Thursday, March 18, 2010

Assessing microfinance in response to climate change

Eric McKay at discusses an interesting paper: ….Shardul Agrawala and Maëlis Carraro, published by Organization for Economic Co-operation and Development (OECD), February 2010, 38 pages, available at: This paper examines 22 microfinance institutions (MFIs) in Bangladesh and Nepal to determine areas in which microfinance may be able to facilitate adaptation to climate change.

The paper first examines the relationship between microfinance and climate change adaptation in Bangladesh, a country threatened by increased flooding and increased monsoon and cyclone severity due to climate change. ….

…The authors argue that Bangladeshi MFIs are already promoting adaptation by decreasing the vulnerability of poor people by: (1) allowing them to accumulate and manage assets and (2) financing activities that are specifically aim to protect against the risks of climate change outlined by the OECD. One example of MFIs’ contribution in the latter area is the programs implemented by various MFIs to encourage the construction of homes and commercial buildings that are more resistant to floods and storms…..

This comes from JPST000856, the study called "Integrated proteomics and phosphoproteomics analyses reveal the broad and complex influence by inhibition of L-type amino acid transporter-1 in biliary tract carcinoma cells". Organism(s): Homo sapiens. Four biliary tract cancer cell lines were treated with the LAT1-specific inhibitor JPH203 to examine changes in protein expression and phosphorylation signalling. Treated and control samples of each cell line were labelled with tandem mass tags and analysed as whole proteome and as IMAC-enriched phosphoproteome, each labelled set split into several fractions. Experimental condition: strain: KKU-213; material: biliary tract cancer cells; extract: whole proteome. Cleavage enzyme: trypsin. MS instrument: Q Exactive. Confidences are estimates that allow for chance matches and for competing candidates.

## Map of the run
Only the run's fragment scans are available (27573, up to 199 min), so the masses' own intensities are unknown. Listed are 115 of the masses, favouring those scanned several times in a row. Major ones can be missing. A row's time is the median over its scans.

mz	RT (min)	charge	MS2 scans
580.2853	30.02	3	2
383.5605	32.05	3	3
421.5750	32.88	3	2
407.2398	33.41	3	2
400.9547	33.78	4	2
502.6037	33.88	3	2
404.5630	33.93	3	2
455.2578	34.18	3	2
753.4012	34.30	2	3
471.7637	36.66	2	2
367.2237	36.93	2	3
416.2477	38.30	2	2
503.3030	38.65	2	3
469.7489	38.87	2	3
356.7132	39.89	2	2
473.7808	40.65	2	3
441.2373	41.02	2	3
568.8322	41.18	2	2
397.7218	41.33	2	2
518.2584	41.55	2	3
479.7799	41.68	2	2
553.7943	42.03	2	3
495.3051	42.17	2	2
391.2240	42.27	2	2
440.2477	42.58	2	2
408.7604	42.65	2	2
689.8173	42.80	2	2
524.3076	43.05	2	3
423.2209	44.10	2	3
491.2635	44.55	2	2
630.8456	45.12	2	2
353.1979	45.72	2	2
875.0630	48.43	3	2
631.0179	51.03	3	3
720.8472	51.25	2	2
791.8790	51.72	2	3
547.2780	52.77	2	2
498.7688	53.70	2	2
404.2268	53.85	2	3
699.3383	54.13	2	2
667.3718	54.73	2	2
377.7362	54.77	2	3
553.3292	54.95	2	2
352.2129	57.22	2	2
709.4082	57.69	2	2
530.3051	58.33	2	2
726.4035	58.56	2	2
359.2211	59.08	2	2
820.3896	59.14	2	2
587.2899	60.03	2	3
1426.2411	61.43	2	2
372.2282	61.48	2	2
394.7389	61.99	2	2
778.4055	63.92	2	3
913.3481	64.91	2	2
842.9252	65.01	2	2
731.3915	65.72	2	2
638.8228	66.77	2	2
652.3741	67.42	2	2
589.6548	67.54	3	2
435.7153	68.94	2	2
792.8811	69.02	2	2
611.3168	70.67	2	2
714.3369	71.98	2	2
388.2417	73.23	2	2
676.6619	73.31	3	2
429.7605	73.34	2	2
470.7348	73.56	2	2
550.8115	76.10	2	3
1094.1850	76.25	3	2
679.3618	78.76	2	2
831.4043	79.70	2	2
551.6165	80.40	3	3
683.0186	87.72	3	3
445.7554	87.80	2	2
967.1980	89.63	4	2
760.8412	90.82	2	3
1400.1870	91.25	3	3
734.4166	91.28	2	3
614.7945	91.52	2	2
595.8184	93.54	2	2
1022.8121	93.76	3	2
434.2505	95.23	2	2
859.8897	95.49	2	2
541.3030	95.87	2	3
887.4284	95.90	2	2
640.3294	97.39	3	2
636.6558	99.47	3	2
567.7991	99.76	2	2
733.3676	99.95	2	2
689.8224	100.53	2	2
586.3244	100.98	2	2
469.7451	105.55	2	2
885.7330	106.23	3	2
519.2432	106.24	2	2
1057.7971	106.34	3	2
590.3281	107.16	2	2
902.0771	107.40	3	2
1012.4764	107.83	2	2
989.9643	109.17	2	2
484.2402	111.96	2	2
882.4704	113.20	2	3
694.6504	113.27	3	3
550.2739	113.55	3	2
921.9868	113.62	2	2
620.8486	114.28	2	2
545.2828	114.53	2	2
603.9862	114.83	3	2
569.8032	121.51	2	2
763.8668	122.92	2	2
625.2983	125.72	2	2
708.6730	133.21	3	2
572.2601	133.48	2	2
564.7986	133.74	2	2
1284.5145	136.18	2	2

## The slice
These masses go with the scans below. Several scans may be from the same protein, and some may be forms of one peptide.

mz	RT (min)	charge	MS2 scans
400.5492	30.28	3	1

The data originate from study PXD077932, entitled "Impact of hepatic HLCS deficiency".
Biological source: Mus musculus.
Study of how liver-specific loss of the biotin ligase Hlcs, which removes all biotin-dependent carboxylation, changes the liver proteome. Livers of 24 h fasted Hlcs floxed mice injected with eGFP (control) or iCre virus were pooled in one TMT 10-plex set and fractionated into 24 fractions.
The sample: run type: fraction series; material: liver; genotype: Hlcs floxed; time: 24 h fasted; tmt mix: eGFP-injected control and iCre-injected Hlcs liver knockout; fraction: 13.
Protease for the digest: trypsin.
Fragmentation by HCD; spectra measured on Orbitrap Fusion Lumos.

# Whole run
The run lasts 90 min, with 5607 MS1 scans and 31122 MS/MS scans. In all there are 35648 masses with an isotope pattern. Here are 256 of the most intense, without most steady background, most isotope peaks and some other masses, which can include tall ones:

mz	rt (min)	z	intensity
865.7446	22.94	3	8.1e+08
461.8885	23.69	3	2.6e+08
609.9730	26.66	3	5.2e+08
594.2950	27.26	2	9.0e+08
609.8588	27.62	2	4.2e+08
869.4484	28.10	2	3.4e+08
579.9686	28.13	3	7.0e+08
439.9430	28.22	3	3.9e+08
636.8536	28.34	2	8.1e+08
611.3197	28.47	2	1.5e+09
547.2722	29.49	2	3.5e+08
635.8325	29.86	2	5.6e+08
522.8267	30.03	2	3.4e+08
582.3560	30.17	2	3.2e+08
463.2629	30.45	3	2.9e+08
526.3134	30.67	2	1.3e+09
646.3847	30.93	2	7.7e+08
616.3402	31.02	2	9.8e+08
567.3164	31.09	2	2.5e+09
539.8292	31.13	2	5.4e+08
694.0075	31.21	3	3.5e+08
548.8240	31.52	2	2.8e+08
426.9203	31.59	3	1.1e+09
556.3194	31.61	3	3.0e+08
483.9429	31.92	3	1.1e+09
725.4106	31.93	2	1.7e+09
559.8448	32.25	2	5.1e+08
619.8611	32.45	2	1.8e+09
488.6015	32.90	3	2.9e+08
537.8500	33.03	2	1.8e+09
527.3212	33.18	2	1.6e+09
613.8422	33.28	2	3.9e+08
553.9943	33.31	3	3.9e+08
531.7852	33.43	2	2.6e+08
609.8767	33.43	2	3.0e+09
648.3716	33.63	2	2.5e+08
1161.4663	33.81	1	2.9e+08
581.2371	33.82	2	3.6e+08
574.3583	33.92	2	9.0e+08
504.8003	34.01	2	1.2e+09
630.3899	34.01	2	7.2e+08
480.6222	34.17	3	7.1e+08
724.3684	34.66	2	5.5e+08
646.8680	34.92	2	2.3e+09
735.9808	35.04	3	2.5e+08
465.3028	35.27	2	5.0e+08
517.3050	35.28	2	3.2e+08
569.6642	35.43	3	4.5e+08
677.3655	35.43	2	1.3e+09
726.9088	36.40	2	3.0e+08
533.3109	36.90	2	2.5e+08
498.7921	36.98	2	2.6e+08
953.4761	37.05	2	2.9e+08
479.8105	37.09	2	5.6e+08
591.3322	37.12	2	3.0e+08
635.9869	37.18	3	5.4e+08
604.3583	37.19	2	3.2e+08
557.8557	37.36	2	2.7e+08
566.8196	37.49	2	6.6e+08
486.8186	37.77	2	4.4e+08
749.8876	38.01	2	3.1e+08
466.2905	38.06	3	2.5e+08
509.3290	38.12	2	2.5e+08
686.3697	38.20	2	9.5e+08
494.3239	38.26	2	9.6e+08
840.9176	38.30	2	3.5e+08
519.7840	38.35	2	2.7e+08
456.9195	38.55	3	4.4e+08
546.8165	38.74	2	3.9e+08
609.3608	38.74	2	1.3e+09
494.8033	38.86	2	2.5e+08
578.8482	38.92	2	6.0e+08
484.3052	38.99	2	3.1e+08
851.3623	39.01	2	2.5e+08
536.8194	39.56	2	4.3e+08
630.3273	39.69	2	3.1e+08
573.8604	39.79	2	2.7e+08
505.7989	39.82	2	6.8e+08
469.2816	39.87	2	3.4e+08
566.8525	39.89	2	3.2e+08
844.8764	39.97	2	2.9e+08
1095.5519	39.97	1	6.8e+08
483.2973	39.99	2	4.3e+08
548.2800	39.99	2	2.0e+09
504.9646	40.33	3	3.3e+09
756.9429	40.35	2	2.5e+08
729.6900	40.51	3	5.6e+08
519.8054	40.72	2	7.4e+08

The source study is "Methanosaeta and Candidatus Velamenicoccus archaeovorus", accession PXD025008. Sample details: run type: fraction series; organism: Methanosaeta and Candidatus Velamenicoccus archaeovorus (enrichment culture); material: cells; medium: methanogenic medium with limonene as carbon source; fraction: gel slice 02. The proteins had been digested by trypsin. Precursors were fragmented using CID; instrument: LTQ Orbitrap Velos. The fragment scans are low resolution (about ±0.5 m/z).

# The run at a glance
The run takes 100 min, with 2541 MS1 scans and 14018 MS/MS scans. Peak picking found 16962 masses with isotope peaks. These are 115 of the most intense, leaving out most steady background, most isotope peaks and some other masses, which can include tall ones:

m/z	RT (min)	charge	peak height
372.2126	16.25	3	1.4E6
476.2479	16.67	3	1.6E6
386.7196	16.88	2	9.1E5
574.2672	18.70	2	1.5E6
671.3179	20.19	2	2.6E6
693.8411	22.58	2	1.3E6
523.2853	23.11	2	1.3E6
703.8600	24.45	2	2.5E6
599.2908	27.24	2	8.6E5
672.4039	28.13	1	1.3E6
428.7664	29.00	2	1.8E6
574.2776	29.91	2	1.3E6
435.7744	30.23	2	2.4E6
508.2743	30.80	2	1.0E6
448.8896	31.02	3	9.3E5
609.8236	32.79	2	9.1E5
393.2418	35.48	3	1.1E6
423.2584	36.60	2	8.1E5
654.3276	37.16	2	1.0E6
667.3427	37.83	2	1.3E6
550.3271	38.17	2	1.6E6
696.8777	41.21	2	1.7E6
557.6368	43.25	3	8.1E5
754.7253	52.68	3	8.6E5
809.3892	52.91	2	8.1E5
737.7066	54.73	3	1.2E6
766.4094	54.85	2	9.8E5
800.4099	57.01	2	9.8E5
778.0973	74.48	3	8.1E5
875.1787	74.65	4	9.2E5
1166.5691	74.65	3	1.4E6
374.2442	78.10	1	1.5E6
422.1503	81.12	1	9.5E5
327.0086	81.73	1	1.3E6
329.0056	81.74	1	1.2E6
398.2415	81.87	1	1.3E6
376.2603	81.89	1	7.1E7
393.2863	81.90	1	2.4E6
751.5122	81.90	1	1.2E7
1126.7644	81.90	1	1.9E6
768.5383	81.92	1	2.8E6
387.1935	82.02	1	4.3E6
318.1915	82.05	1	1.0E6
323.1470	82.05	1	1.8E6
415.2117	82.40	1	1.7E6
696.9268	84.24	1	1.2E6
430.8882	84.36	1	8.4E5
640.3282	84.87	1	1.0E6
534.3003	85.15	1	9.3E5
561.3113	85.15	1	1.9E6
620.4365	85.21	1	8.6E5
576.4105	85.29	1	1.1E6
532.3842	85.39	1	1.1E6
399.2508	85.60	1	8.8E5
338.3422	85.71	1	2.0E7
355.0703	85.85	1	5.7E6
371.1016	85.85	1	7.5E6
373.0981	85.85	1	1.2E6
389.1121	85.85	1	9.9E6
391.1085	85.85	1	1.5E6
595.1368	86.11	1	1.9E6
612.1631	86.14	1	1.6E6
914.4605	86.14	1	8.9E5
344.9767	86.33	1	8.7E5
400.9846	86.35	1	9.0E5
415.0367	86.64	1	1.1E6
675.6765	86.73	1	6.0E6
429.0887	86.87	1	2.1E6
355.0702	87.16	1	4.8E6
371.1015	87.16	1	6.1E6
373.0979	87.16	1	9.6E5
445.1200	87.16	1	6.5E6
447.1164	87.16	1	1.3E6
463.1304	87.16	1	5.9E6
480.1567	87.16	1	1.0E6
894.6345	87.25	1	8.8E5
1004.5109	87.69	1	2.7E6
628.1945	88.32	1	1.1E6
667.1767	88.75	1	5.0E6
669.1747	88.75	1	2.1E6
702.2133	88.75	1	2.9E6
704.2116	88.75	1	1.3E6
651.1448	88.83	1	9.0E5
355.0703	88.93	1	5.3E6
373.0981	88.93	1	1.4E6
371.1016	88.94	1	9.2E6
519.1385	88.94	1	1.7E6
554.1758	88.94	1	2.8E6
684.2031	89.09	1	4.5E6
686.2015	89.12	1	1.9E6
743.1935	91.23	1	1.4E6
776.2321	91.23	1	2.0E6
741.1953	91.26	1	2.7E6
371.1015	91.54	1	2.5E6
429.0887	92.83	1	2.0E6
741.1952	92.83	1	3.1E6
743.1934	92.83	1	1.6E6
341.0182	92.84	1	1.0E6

The authors then discuss Nepal, which has already begun to experience the effects of climate change through the melting of its glaciers, some of which are expected to disappear completely within a few decades. … Nepalese MFIs are beginning to offer microinsurance products, such as life insurance and livestock insurance, which Nepalese residents can use to protect themselves against risks associated with climate change. The article notes that the effectiveness and ubiquity of microinsurance is questionable, because it is generally only available to relatively well-off clients and has not yet been tested by a major disaster.

However, Nepalese MFIs indirectly support adaptation through programs that provide irrigation infrastructure, healthcare, sanitation and the purchase of agricultural inputs. The article notes that healthcare and sanitation loans offered by MFIs are usually only available to customers who have a good history of repaying loans and are offered at discounted interest rates because they help the MFIs by reducing the risk of default due to death or illness….

Rainy season in Bangladesh, shot by Shahnoor Habib Munmun, Wikimedia Commons, under the Creative Commons Attribution 3.0 Unported license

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